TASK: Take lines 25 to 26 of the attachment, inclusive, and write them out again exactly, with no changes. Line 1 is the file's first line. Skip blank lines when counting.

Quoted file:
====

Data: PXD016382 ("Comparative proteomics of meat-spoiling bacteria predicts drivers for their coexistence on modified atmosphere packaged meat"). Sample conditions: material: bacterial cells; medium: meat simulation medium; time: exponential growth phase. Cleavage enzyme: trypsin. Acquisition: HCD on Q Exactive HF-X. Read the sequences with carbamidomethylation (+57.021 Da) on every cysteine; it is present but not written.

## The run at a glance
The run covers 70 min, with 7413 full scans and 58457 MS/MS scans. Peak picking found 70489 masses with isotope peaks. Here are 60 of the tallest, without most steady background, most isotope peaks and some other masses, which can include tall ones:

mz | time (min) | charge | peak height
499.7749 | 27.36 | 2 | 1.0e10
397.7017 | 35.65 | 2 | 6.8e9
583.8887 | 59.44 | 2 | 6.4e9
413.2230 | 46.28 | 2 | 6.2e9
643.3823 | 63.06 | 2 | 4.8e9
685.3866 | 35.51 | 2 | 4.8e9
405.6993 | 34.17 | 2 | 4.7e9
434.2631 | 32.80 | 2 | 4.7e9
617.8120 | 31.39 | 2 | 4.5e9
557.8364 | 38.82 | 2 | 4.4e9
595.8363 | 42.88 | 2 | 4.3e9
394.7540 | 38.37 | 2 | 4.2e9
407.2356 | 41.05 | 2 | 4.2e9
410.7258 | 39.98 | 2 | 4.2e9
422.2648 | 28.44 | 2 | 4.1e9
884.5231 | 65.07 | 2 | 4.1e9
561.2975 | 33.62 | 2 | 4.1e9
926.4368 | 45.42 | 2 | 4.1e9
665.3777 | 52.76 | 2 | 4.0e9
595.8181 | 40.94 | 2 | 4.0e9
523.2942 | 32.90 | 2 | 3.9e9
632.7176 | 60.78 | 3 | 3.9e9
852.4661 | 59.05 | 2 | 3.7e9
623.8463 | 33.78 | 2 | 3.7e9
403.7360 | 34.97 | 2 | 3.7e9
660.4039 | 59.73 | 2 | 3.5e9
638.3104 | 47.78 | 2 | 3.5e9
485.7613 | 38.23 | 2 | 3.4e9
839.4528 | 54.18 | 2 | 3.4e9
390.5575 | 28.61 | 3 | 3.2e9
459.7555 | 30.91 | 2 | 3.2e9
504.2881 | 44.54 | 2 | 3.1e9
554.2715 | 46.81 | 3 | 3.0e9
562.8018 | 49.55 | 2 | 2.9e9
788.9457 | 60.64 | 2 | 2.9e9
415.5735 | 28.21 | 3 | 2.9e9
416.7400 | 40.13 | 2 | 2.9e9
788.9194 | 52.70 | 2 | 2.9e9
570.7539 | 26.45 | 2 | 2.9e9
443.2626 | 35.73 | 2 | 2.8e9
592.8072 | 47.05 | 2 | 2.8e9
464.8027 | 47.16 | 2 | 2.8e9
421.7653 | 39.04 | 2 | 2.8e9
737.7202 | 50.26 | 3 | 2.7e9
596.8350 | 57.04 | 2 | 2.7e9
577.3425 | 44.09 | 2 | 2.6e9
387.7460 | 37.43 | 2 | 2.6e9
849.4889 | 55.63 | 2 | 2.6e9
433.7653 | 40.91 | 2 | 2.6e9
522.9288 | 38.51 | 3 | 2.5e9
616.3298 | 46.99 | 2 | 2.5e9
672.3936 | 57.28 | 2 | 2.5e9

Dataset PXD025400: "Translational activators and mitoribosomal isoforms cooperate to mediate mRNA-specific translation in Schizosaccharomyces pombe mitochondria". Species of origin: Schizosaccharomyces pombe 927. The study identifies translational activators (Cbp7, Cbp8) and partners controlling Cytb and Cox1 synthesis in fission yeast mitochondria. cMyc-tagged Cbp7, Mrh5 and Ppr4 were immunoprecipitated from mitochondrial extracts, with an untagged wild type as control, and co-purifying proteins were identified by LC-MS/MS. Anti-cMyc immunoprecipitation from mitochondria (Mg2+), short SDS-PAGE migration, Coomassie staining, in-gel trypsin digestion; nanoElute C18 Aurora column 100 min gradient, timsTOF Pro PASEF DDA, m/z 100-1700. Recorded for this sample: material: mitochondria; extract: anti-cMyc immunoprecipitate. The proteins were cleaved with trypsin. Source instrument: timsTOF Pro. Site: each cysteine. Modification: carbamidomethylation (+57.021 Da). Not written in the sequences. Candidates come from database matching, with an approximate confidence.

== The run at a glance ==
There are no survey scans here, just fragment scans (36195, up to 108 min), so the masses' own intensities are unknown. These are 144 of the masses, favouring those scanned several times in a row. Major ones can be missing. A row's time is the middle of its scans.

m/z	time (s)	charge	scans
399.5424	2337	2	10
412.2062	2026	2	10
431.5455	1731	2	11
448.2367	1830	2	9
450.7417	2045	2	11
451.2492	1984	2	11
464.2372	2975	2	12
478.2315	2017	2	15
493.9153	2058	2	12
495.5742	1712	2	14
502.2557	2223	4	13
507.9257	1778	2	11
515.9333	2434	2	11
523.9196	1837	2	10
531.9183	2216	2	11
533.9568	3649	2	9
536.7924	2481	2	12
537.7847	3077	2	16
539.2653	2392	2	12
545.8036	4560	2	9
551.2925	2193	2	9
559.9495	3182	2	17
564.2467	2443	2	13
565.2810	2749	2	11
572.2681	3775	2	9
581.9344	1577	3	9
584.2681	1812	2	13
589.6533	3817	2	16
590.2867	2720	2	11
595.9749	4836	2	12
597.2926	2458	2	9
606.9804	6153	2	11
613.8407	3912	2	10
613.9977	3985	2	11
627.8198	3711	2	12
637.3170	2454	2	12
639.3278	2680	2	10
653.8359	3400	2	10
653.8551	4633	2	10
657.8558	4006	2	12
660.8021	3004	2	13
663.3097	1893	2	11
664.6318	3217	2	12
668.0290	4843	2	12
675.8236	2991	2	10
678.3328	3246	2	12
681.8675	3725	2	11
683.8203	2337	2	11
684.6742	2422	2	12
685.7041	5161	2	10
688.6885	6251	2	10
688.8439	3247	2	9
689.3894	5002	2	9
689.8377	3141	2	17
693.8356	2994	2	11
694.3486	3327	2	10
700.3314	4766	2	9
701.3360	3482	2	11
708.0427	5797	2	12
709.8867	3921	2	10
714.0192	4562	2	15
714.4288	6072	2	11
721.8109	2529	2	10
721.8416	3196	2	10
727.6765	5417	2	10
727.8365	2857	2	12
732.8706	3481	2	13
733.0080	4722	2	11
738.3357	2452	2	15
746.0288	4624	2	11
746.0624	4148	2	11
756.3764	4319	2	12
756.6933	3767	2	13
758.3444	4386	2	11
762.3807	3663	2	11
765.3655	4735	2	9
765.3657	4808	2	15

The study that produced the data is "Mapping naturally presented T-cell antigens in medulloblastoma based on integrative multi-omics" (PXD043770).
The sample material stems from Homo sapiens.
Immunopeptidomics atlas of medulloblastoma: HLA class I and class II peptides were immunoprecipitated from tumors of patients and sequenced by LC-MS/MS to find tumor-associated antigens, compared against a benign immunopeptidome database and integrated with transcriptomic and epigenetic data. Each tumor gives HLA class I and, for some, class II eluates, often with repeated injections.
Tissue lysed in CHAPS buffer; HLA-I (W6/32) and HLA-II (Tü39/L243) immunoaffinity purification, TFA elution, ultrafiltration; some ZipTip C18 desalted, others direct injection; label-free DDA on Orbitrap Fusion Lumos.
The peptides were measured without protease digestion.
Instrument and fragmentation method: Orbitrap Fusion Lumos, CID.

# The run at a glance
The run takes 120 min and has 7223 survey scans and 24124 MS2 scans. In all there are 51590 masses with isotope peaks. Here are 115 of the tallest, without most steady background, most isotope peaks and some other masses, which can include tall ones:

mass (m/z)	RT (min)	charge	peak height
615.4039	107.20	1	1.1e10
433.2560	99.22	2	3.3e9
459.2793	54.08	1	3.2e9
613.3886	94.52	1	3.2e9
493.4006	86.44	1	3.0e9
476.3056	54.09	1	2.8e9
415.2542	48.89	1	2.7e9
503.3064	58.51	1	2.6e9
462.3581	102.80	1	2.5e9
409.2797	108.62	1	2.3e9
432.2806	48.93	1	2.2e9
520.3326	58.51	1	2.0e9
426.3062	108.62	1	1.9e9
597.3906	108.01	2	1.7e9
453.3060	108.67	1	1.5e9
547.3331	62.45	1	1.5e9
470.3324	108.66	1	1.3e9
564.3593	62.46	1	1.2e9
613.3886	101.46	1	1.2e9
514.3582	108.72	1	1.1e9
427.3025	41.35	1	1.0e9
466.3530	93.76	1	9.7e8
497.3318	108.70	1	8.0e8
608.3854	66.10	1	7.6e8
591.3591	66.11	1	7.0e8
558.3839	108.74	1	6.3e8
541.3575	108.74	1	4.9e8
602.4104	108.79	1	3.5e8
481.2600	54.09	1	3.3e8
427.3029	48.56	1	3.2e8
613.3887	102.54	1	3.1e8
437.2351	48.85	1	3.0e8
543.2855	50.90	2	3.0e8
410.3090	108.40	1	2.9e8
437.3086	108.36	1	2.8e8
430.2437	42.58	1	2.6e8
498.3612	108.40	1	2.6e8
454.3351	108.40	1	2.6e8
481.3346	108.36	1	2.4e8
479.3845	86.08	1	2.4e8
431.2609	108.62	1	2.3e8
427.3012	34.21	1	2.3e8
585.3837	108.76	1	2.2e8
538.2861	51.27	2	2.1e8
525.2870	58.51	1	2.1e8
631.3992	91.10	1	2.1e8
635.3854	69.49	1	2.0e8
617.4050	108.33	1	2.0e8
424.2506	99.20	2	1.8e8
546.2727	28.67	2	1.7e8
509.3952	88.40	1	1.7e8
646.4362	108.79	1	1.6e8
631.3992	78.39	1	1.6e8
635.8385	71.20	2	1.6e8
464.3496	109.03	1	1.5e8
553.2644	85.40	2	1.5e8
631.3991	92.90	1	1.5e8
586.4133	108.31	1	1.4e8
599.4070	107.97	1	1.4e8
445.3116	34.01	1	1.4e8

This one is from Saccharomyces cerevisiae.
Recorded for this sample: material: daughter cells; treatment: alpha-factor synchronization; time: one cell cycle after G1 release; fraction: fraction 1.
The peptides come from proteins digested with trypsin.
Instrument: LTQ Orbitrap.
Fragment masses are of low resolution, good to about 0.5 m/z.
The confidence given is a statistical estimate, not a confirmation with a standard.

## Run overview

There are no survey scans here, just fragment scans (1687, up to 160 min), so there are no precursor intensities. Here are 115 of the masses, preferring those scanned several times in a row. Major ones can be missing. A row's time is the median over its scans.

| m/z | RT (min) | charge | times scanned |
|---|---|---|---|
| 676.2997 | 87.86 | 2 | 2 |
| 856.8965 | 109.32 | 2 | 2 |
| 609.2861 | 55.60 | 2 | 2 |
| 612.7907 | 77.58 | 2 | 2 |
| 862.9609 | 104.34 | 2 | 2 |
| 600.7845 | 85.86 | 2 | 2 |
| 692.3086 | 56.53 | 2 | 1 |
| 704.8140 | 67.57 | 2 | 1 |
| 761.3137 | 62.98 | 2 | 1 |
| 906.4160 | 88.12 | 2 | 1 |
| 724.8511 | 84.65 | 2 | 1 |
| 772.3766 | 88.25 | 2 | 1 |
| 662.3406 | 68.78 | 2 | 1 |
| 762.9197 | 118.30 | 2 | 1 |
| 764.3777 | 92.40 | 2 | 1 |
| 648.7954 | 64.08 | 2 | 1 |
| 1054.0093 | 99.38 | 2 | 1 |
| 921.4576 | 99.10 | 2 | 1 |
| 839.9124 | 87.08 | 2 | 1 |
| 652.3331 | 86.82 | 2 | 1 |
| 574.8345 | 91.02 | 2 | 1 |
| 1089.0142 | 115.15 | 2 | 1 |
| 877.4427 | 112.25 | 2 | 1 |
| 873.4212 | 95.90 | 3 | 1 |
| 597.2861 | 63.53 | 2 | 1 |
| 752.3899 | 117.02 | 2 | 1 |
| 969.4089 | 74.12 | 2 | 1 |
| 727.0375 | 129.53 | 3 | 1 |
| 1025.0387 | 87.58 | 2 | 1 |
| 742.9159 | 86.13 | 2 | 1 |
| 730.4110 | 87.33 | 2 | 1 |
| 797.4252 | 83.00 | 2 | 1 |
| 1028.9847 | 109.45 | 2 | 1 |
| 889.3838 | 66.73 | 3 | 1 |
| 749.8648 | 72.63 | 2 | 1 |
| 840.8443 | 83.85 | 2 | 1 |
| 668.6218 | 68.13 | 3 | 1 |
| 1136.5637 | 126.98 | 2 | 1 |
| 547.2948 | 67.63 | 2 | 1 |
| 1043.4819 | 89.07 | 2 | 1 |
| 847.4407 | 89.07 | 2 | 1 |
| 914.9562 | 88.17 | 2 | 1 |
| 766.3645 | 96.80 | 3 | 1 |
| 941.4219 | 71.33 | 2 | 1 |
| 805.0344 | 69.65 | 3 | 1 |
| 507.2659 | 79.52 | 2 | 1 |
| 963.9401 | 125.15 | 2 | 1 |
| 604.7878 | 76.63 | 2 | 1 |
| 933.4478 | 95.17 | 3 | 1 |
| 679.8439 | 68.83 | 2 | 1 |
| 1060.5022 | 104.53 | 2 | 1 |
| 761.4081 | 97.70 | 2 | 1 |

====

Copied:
523.2942 | 32.90 | 2 | 3.9e9
632.7176 | 60.78 | 3 | 3.9e9